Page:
Make the work on the trail if they try to rush. If they walk home at the proper speed, Then they get a loose rein and a relaxed walk. If they rush. You need to be asking them to work. If you get off, start lounging them in a circle around you, Lots of direction changes, Do this all the way back as you walk. I watch a lady get frustrated with a horse on spring ride. Get off and she walked the whole 3 miles back to her trailer, And her horse made a 1000 circles around her with 2000 rollback and change directions as she walked. The lady walked a straight line home, The horse never took a straight the remainder of the distance. That horse was absolutely soaked with sweat from all the work it had to do vs a nice calm walk home. If you are comfortable in the saddle. Same story. When ever they speed up or get barn sour, put them to work. Circle right, circle left, dance around this tree and that tree, sidepass, back up. Get off the trail and make them deal with all the crap off the side of the nice trail, logs, rocks, bushes. When they are on the trail and nice, relax and let them enjoy. If they get barn sour again, put them back to work.

You say your mare is well trained. So it sounds like she is just being a horse and testing you and taking advantage of what you will let her get away with. Be the Alpha and tell her, you get to relax if you behave and you get to work if you get excited.
     
    02-04-2009, 10:07 AM
  #16
Foal
Thanks for all the encouragement and advice. Yes, I believe that was a test out there. And she didn't exactly get her way. I was on a tight time schedule and couldn't go out further. But it ended well and she got the idea that she had to walk nicely next to me.

I am going to go out today again. Although today I will have more time to work her in the arena before hand. And then use the trail as a reward after.

My friend also suggested that maybe I needed a little stronger bit for trail. I work her in a loose ring snaffle. She suggested a smooth snaffle with a curb. My mare has a sensitive mouth and I want to be respectful of that. But at the same time, if I need a little leverage, I would like it.

Western bits are a mystery to me. English I know. In fact I have a slew of them, but the western ones...

Amy
     
    02-04-2009, 10:17 AM
  #17
Green Broke
I'm not a big fan of switching bits because of a particular bad behavior. I believe it's usually a case of a bit (no pun intended) more training. However with that said, if you do change bits, do so in a safe area and work there until the horse understands the feel and is comfortable with it.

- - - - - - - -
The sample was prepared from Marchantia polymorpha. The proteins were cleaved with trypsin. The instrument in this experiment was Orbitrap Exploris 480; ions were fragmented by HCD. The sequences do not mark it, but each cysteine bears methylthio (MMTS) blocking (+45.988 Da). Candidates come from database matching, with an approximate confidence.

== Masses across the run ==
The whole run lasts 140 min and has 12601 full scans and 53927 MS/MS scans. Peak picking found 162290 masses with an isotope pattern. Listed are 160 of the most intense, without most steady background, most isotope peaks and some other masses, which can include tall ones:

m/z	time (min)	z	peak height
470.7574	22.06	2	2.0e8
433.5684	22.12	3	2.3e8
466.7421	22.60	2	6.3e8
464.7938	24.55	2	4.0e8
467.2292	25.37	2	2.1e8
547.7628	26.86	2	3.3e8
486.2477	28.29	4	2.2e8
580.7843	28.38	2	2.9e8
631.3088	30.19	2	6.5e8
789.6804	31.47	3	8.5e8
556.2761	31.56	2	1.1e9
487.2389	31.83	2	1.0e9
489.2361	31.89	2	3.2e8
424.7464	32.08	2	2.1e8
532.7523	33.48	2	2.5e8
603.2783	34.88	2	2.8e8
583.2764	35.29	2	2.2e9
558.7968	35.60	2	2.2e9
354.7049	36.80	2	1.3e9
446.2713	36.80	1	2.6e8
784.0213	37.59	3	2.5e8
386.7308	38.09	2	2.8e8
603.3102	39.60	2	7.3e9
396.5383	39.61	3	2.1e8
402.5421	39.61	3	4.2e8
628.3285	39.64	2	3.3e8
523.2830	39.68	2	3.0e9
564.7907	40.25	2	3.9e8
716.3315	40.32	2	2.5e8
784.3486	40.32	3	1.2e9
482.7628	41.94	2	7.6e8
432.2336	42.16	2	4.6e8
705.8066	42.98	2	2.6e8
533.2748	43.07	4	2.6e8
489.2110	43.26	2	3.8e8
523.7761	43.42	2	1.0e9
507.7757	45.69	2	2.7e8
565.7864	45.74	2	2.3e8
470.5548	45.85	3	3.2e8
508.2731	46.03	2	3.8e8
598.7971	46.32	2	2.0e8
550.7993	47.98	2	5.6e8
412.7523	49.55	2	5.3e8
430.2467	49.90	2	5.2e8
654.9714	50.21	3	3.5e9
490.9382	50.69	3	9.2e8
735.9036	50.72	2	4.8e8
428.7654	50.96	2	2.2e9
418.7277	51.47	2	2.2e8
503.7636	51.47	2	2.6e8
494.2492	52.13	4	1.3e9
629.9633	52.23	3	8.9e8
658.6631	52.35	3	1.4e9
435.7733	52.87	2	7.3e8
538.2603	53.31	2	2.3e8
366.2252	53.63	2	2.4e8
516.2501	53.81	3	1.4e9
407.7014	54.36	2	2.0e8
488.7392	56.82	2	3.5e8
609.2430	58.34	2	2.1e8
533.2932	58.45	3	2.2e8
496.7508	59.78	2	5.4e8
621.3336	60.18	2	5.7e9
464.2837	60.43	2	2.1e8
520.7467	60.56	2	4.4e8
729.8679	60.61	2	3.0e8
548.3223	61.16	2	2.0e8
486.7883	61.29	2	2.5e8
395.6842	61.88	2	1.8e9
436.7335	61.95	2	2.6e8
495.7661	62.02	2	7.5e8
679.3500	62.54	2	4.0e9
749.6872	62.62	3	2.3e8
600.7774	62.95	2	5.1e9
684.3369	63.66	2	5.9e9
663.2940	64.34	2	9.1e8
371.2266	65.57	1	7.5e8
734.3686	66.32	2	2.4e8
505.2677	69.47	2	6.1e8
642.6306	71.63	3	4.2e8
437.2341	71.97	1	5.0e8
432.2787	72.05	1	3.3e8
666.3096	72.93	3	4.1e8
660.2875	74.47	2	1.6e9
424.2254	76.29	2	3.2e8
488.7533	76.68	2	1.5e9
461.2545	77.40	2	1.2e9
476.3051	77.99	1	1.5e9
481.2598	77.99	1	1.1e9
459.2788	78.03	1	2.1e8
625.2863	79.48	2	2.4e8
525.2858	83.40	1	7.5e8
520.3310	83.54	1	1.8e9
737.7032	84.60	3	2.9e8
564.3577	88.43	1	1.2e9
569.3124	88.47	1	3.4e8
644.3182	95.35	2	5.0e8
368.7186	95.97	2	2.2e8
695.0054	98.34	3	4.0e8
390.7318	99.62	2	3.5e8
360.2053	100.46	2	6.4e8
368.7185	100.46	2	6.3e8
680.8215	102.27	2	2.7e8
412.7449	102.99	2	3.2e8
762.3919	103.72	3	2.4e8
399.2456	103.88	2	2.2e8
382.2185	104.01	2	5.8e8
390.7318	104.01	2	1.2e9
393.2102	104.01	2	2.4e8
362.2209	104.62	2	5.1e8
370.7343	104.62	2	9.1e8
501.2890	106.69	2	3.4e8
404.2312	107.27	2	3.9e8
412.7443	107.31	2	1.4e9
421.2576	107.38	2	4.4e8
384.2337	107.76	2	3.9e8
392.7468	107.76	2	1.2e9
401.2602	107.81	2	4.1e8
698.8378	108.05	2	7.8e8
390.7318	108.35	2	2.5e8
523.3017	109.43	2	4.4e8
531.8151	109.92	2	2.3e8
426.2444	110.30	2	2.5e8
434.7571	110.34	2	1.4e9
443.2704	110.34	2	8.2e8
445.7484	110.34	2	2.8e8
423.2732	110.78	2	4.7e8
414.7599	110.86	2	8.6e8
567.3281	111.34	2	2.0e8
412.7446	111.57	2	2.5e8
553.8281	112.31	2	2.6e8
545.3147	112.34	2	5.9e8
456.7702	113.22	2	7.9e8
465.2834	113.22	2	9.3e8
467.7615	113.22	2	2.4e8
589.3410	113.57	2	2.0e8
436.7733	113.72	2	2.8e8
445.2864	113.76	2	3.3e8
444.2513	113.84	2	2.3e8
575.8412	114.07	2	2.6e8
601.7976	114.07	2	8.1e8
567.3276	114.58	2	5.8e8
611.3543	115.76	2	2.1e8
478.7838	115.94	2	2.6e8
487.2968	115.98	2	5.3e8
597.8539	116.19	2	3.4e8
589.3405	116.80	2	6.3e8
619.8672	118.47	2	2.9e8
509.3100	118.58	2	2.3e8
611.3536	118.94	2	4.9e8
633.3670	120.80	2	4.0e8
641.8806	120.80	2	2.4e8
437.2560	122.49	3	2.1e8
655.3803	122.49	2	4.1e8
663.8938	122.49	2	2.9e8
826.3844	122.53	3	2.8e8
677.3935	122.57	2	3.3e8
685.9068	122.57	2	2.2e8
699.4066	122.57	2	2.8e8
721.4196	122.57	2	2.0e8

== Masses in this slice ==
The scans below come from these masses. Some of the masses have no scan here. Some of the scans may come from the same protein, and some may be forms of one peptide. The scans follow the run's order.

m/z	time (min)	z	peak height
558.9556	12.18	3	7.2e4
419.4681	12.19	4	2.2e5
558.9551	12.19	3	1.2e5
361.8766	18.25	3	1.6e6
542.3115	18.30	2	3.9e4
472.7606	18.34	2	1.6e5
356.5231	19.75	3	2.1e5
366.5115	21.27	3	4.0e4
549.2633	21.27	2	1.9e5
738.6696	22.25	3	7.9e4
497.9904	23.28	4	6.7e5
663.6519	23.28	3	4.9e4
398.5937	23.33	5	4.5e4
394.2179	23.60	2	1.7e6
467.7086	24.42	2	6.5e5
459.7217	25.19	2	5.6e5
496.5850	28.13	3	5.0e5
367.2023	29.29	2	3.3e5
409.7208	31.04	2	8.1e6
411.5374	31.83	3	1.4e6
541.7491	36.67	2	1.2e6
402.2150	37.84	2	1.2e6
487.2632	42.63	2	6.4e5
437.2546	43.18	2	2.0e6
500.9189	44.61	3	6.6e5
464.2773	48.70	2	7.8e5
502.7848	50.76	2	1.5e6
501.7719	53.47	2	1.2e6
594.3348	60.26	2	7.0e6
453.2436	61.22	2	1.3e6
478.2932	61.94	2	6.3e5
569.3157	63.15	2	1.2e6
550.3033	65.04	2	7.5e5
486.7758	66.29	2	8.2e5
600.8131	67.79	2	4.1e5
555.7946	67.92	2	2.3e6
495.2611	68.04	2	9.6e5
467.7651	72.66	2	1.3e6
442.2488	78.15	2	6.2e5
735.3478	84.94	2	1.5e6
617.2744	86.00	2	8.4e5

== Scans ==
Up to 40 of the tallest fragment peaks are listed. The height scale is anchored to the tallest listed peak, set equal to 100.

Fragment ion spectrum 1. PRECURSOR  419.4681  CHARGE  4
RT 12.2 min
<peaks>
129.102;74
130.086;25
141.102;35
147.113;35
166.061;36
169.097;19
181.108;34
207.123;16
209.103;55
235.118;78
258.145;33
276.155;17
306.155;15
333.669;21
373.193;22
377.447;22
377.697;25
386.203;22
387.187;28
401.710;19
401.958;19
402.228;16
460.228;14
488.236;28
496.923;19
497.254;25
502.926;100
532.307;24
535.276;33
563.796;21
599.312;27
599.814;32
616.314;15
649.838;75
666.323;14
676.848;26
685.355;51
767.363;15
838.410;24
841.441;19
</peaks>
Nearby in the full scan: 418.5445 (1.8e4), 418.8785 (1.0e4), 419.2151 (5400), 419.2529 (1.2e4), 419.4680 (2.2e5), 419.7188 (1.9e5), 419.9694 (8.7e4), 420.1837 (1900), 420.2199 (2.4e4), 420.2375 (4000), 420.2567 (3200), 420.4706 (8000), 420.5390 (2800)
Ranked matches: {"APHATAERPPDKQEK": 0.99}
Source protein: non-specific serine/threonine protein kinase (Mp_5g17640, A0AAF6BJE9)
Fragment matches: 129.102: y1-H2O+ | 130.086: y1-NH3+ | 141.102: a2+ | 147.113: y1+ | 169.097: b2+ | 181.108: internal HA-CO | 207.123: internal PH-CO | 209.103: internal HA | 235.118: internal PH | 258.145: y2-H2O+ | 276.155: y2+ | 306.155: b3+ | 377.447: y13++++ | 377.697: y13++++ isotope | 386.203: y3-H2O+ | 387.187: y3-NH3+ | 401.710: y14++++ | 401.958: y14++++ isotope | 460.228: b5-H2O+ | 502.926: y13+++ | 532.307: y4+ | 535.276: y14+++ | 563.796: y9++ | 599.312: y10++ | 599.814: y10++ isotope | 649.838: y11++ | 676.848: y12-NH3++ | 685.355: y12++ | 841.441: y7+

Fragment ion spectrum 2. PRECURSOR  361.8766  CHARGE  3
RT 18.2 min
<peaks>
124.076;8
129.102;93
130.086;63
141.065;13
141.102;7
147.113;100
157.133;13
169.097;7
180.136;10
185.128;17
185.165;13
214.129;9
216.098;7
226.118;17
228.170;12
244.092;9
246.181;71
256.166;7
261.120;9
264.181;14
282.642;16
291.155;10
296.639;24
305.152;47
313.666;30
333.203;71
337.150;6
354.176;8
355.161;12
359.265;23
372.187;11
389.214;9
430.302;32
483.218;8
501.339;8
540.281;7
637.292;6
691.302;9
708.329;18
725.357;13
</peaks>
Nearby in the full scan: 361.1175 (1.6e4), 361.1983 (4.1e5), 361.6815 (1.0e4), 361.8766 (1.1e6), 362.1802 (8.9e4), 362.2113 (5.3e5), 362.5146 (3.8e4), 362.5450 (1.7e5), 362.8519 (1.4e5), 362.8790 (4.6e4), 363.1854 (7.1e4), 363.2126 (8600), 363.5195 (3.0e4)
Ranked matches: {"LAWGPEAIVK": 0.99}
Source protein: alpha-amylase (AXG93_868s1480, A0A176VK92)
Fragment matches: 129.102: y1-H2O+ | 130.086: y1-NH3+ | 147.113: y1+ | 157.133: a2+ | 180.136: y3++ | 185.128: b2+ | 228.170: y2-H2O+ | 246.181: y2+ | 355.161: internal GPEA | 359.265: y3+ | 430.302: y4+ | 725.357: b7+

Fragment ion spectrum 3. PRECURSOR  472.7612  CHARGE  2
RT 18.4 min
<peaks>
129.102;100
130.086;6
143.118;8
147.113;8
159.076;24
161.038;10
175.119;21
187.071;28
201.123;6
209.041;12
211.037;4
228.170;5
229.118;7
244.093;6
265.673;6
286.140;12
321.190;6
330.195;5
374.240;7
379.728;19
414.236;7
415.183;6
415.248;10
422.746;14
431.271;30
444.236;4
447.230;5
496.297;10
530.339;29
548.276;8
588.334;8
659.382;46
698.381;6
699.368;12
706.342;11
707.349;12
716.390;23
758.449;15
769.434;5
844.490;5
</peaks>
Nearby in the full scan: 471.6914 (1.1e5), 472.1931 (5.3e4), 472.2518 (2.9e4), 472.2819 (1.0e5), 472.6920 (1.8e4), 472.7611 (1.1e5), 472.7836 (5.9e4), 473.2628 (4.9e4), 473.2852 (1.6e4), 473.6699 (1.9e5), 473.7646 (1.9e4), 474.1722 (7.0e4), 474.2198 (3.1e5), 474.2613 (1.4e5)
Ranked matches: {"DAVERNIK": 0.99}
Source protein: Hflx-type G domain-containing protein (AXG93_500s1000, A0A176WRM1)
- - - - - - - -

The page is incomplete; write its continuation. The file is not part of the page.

I have a few friends that use snaffle bits for arena work, and when trail riding switch to a different bit for the reason you mentioned above.
I respect their decision, they know their horse well, but this was done after a lot of training with the other bit.

I also have seen a horse with a harsher bit bolt and carry on just like one with a very mild bit, still comes down to preparing for those OMG moments.

As you know, there are no quick fixes when it comes to horse. Just a lot of practice and time with the horse.
     
    02-04-2009, 11:23 AM
  #18
Foal
She came with the smooth snaffle curb bit. But I switched to the loose ring, because my seat was still unbalanced and I didn't want to 'hang' on her mouth while I got stronger and more fit.

We will see how today goes. I'll still be using the loose ring. Lots to work on, but now I have a goal.

Amy
     
    02-08-2009, 11:53 AM
  #19
Foal
When I had a horse that was barn sour like that I tended to go on rides ponying the barn sour horse. I.e I'm riding an experienced trail horse and ponying the other one.

Just so she'd get a feel for things without having to worry about a person on her back etc.

Then again those were all Icelandic horses/ponies which are ponied a lot and live together in herds a lot of the time too, so they're used to being ponied and being in close contact with one another.